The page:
Fans across the globe have high expectations of Tim Gajser, a two-time world champion, so he has not been getting the credit that he deserves this season. Gajser is arguably the best of the rest behind the Red Bull KTM duo though, despite the fact that he got a late start after that horrific jaw injury.
MX Vice: Solid weekend for you. Solid speed all weekend, practice sessions, races and everything. It was another step forward in your progress back to your championship-winning self.
Tim Gajser: Yeah, sure. I am quite happy with the weekend and how the weekend went. I was feeling comfortable on the track. I like that track, so it was good to come after four years again back here. Speed was good already from yesterday. Free practice, timed practice and also the qualification race was good. Today I took two good starts as well. First race I was second and the second one I was third. Second overall. It is good to be back on the podium. Overall, it was a good weekend.
Obviously, you were one of the few guys who got to battle with and stay close to Jeffrey [Herlings] this weekend. When you are staying with him through the opening laps of a race, like in the qualifying race or even moto one, and then he just drops the hammer and lowers his lap times randomly, does that mess with your head a little bit? Obviously through the first three laps you are thinking that things are okay and then he goes. Does that catch you off-guard or surprise you?
Actually, he is so good. I think he is taking time, checking out the lines and everything. In the first race and also yesterday in qualifying I made a couple of mistakes, so I lost the contact with him. When he saw that he gained a little bit and I was not following him anymore, for sure I think he put the hammer down and put the fast laps together. I was kind of struggling. But yes, that is how it is.
I guess if you were right on his rear wheel and then he dropped his lap times, it would be easier for you to follow his lines and then he would carry you a little bit? That is obviously the ideal situation, but like you said, it did not work out.
Yeah, sure. Like I said, I made a couple of mistakes. I lost the rhythm. I lost the touch with him and he was gone. Overall, was good. Definitely he was really fast. The track was quite sketchy today, also yesterday. It was really hard-pack and when they put the water on, it was like ice. I think many riders had problems. I saw in MX2 when I was watching, many crashes were there. The track was sketchy, but I am glad that we finished the GP in Bulgaria in one piece and we are heading now to Turkey. Last three GPs, so the plan and the goal is to finish the season strong. Try to be in the podium and that is it.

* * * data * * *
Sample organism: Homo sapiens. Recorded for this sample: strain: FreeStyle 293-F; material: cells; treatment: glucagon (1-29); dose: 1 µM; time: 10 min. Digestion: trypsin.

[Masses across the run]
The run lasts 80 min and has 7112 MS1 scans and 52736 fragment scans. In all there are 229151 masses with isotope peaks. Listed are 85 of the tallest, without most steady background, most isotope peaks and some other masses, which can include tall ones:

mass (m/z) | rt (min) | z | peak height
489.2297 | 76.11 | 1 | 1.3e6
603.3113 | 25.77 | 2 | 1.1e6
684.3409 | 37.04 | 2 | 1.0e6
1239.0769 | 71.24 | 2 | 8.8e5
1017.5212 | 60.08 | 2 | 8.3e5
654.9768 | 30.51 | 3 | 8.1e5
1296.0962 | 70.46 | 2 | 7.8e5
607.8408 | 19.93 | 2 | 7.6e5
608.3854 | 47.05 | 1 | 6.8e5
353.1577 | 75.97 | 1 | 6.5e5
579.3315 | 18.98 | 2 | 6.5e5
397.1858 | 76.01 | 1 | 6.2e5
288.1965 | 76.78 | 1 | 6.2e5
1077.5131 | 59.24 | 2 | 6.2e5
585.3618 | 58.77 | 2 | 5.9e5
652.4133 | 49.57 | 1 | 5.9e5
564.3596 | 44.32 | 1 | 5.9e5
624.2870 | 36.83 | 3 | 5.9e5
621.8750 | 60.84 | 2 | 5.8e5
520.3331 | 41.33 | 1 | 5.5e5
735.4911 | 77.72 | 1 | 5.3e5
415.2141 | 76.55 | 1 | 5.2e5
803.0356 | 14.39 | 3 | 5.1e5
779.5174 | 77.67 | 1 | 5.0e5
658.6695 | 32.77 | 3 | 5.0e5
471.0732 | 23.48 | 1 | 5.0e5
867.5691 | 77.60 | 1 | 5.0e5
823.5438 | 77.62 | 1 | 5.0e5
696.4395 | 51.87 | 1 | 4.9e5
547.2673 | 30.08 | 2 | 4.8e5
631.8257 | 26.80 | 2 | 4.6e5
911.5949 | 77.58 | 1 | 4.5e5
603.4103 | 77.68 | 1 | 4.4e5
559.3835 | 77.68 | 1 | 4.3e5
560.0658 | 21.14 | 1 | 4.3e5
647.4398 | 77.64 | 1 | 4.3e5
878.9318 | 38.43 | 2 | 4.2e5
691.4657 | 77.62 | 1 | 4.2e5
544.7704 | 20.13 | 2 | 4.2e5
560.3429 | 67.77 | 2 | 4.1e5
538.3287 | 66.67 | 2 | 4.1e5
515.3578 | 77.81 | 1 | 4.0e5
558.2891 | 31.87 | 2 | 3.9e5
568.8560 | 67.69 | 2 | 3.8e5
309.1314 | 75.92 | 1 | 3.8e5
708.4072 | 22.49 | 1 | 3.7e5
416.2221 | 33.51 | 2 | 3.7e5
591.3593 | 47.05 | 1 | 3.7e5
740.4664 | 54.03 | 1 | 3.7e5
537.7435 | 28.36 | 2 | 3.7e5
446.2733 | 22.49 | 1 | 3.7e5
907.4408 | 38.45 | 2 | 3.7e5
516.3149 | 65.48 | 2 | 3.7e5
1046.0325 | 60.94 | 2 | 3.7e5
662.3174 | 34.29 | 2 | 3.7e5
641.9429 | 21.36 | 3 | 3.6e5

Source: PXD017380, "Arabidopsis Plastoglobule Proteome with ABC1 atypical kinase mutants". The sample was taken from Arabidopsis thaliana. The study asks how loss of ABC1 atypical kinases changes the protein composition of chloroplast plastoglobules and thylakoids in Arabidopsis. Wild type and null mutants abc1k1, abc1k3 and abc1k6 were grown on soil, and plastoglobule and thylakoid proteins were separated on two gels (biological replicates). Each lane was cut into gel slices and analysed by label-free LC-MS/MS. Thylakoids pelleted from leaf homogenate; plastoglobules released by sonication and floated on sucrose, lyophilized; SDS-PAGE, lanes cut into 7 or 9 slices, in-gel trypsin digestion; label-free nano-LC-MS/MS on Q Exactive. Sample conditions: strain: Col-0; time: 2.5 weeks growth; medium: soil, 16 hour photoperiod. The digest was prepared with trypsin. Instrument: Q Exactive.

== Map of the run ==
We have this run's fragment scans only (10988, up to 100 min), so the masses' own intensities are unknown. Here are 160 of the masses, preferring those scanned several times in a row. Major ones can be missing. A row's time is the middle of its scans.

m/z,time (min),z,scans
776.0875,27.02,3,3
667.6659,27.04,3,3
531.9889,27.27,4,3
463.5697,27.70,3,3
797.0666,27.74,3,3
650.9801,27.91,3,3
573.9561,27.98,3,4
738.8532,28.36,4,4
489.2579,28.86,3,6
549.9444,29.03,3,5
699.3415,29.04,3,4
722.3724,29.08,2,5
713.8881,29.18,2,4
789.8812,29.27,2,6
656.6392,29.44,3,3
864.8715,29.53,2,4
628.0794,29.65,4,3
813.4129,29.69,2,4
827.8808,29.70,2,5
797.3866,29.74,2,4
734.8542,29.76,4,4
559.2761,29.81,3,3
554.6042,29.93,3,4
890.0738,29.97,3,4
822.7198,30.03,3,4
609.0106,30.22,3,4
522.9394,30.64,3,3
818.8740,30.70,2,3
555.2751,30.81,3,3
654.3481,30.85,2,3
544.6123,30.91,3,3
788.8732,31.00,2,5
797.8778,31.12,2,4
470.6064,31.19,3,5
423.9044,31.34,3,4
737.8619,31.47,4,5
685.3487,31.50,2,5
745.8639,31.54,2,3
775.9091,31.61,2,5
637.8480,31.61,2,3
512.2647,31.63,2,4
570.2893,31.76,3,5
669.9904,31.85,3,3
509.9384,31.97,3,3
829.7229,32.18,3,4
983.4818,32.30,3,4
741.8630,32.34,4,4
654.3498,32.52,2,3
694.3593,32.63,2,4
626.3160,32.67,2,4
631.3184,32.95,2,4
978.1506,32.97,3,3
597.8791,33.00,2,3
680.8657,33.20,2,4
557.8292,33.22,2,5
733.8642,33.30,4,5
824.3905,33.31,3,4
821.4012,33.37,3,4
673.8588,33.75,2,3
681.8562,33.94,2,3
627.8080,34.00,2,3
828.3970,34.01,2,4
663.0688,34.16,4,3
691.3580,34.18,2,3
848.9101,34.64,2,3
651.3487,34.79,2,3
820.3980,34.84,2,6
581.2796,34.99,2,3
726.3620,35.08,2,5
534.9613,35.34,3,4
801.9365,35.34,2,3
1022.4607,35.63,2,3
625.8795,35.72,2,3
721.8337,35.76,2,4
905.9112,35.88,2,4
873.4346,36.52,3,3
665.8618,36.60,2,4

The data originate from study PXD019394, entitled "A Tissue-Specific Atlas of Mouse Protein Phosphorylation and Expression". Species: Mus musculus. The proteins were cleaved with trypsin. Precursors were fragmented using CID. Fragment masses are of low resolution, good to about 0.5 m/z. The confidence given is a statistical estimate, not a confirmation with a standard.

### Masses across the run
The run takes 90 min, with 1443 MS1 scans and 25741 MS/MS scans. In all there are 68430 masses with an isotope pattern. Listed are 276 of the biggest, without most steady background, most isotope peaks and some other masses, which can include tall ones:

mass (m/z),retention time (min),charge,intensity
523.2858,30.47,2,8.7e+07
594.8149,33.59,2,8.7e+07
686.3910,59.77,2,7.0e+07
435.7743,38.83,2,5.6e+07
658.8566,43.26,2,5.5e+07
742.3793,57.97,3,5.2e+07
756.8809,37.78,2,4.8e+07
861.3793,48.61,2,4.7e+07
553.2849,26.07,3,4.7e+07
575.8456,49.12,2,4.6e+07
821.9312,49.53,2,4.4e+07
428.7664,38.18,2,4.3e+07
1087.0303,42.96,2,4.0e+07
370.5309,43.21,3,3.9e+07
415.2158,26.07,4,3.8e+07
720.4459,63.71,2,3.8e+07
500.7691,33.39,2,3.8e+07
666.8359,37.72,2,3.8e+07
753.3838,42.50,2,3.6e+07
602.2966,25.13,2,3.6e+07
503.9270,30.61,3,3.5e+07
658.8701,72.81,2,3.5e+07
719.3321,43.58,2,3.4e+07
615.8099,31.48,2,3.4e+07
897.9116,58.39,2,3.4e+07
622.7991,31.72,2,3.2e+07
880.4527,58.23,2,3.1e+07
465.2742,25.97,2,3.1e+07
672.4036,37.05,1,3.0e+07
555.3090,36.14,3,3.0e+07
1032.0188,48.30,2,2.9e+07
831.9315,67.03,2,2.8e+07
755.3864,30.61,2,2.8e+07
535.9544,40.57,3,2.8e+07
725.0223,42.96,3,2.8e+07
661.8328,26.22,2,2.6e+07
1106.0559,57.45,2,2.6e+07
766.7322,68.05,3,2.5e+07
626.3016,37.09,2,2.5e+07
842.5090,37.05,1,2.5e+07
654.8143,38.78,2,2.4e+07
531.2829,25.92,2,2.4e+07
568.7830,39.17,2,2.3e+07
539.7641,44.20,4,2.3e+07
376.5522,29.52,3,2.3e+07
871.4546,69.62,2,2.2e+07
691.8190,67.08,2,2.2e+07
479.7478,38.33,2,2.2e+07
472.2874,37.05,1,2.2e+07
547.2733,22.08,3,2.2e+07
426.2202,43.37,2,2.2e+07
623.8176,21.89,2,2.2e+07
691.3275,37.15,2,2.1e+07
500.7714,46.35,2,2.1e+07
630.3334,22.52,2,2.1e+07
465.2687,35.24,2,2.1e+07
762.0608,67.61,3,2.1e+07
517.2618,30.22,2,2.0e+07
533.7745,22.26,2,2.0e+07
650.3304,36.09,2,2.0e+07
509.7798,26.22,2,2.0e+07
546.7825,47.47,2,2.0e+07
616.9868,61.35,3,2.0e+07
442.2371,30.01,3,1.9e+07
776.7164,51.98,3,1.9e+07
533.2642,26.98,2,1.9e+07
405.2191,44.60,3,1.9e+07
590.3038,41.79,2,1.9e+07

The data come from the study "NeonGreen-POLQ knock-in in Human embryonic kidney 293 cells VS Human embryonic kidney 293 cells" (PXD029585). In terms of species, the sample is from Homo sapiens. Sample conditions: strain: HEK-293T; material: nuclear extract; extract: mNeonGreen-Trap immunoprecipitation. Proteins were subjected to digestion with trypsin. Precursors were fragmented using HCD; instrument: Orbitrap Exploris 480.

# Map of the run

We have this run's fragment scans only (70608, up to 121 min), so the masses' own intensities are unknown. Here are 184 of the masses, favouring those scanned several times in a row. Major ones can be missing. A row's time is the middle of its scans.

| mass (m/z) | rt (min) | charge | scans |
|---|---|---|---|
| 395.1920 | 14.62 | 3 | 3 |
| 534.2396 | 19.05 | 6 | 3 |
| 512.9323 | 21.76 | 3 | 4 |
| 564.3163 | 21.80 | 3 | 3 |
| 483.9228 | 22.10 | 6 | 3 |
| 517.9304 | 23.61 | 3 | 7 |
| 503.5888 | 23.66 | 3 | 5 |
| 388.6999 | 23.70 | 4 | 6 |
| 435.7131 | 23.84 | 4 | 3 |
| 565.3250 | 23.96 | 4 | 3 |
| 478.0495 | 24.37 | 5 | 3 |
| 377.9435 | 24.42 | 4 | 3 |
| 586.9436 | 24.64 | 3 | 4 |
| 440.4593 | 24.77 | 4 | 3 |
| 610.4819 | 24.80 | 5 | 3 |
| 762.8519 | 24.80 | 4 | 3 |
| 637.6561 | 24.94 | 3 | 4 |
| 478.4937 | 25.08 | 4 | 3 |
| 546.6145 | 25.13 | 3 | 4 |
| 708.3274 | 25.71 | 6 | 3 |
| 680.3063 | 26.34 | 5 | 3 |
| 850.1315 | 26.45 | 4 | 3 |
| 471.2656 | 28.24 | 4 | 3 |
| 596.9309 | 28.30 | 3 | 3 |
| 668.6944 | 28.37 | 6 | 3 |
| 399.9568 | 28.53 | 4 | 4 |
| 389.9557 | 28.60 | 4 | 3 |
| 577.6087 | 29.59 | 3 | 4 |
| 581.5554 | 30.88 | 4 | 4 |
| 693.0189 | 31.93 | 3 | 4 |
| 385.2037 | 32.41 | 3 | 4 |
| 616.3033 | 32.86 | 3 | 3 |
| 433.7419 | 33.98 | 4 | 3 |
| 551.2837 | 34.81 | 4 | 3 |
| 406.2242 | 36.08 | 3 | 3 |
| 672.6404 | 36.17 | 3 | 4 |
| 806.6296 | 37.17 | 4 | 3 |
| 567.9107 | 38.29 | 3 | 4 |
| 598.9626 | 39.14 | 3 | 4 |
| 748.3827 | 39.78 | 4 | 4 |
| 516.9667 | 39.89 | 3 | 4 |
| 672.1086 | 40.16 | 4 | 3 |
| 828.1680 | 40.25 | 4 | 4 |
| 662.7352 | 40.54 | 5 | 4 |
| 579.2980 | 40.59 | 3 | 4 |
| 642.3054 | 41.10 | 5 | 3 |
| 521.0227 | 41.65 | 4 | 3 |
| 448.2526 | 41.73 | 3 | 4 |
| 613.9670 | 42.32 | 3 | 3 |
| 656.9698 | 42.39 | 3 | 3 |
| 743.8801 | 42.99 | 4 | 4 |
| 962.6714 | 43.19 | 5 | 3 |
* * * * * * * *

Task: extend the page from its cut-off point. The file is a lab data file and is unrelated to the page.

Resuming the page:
In conditions like this, are you trying to make sure that you do not go over your limit so that you stay healthy and consistent? Obviously when you were winning a championship, you did some crazy stuff and sometimes you pulled it off. Sometimes, like Assen, you ended up in a wall.
Sure. When you get older and older, the more experience you have you kind of learn when to push and when to not push. I still feel that I am not one hundred percent. I still feel that something is missing. I just need to figure out what. With the races it was this weekend, I think that is where I can be every weekend. I have a good speed. I can be in the podium. That is the goal now, like I said, to try to be consistent and try to finish the season strong. For next season, try to have a good off-season. With Honda we make a lot of testing. We are improving with the bike and with everything. I am really happy how all the team and everybody is working hard. Together we are growing back.
I guess that is the thing. When there are loads of races like this, it is hard to catch up and get yourself back to one hundred percent. What you need is for the season to end, then start fresh in the off-season and get that solid time under your belt so you can come into next year ready. We have seen it with so many guys. It is just impossible to play catch-up.
Sure. The plan is I will not do ‘Nations this year. Actually, for Slovenia, we are a quite small country and it is quite far for us. I am quite happy, because I want to take all the metal stuff out of my jaw. I have quite many screws inside and some plates. That is the goal after this season is done and after the last GP. We are going to do a couple of tests. I think I can race Sugo, Japanese championship, then I am going to make a surgery operation and try to be ready to start testing and start preparing myself at the end of November to be ready for next season.
I guess that is also the reason why you are not doing Monster Energy Cup again this year. I am sure you would love to, but it just is not going to work out.
Sure. We were planning to do Monster Cup again, but that is how it is. Sometimes everything does not go in the plan. I think the health is really important and to be ready for next season.
I know we are kind of going off-topic now, but you have always talked about America a lot. Even then, mentioning Monster Cup, your face lit up. Do you know about your future yet? I have heard rumors, as always, that talks are happening. Do you know if you are fully committed to MXGP for the next ten years or is it all just up in the air like always?
No, we will see. Definitely next year I am going to stay here in GPs, but for the future still the dreams are to go there. Try to do supercross, because that is what I am dreaming about.
Interview: Lewis Phillips | Lead Image: Honda Racing Corporation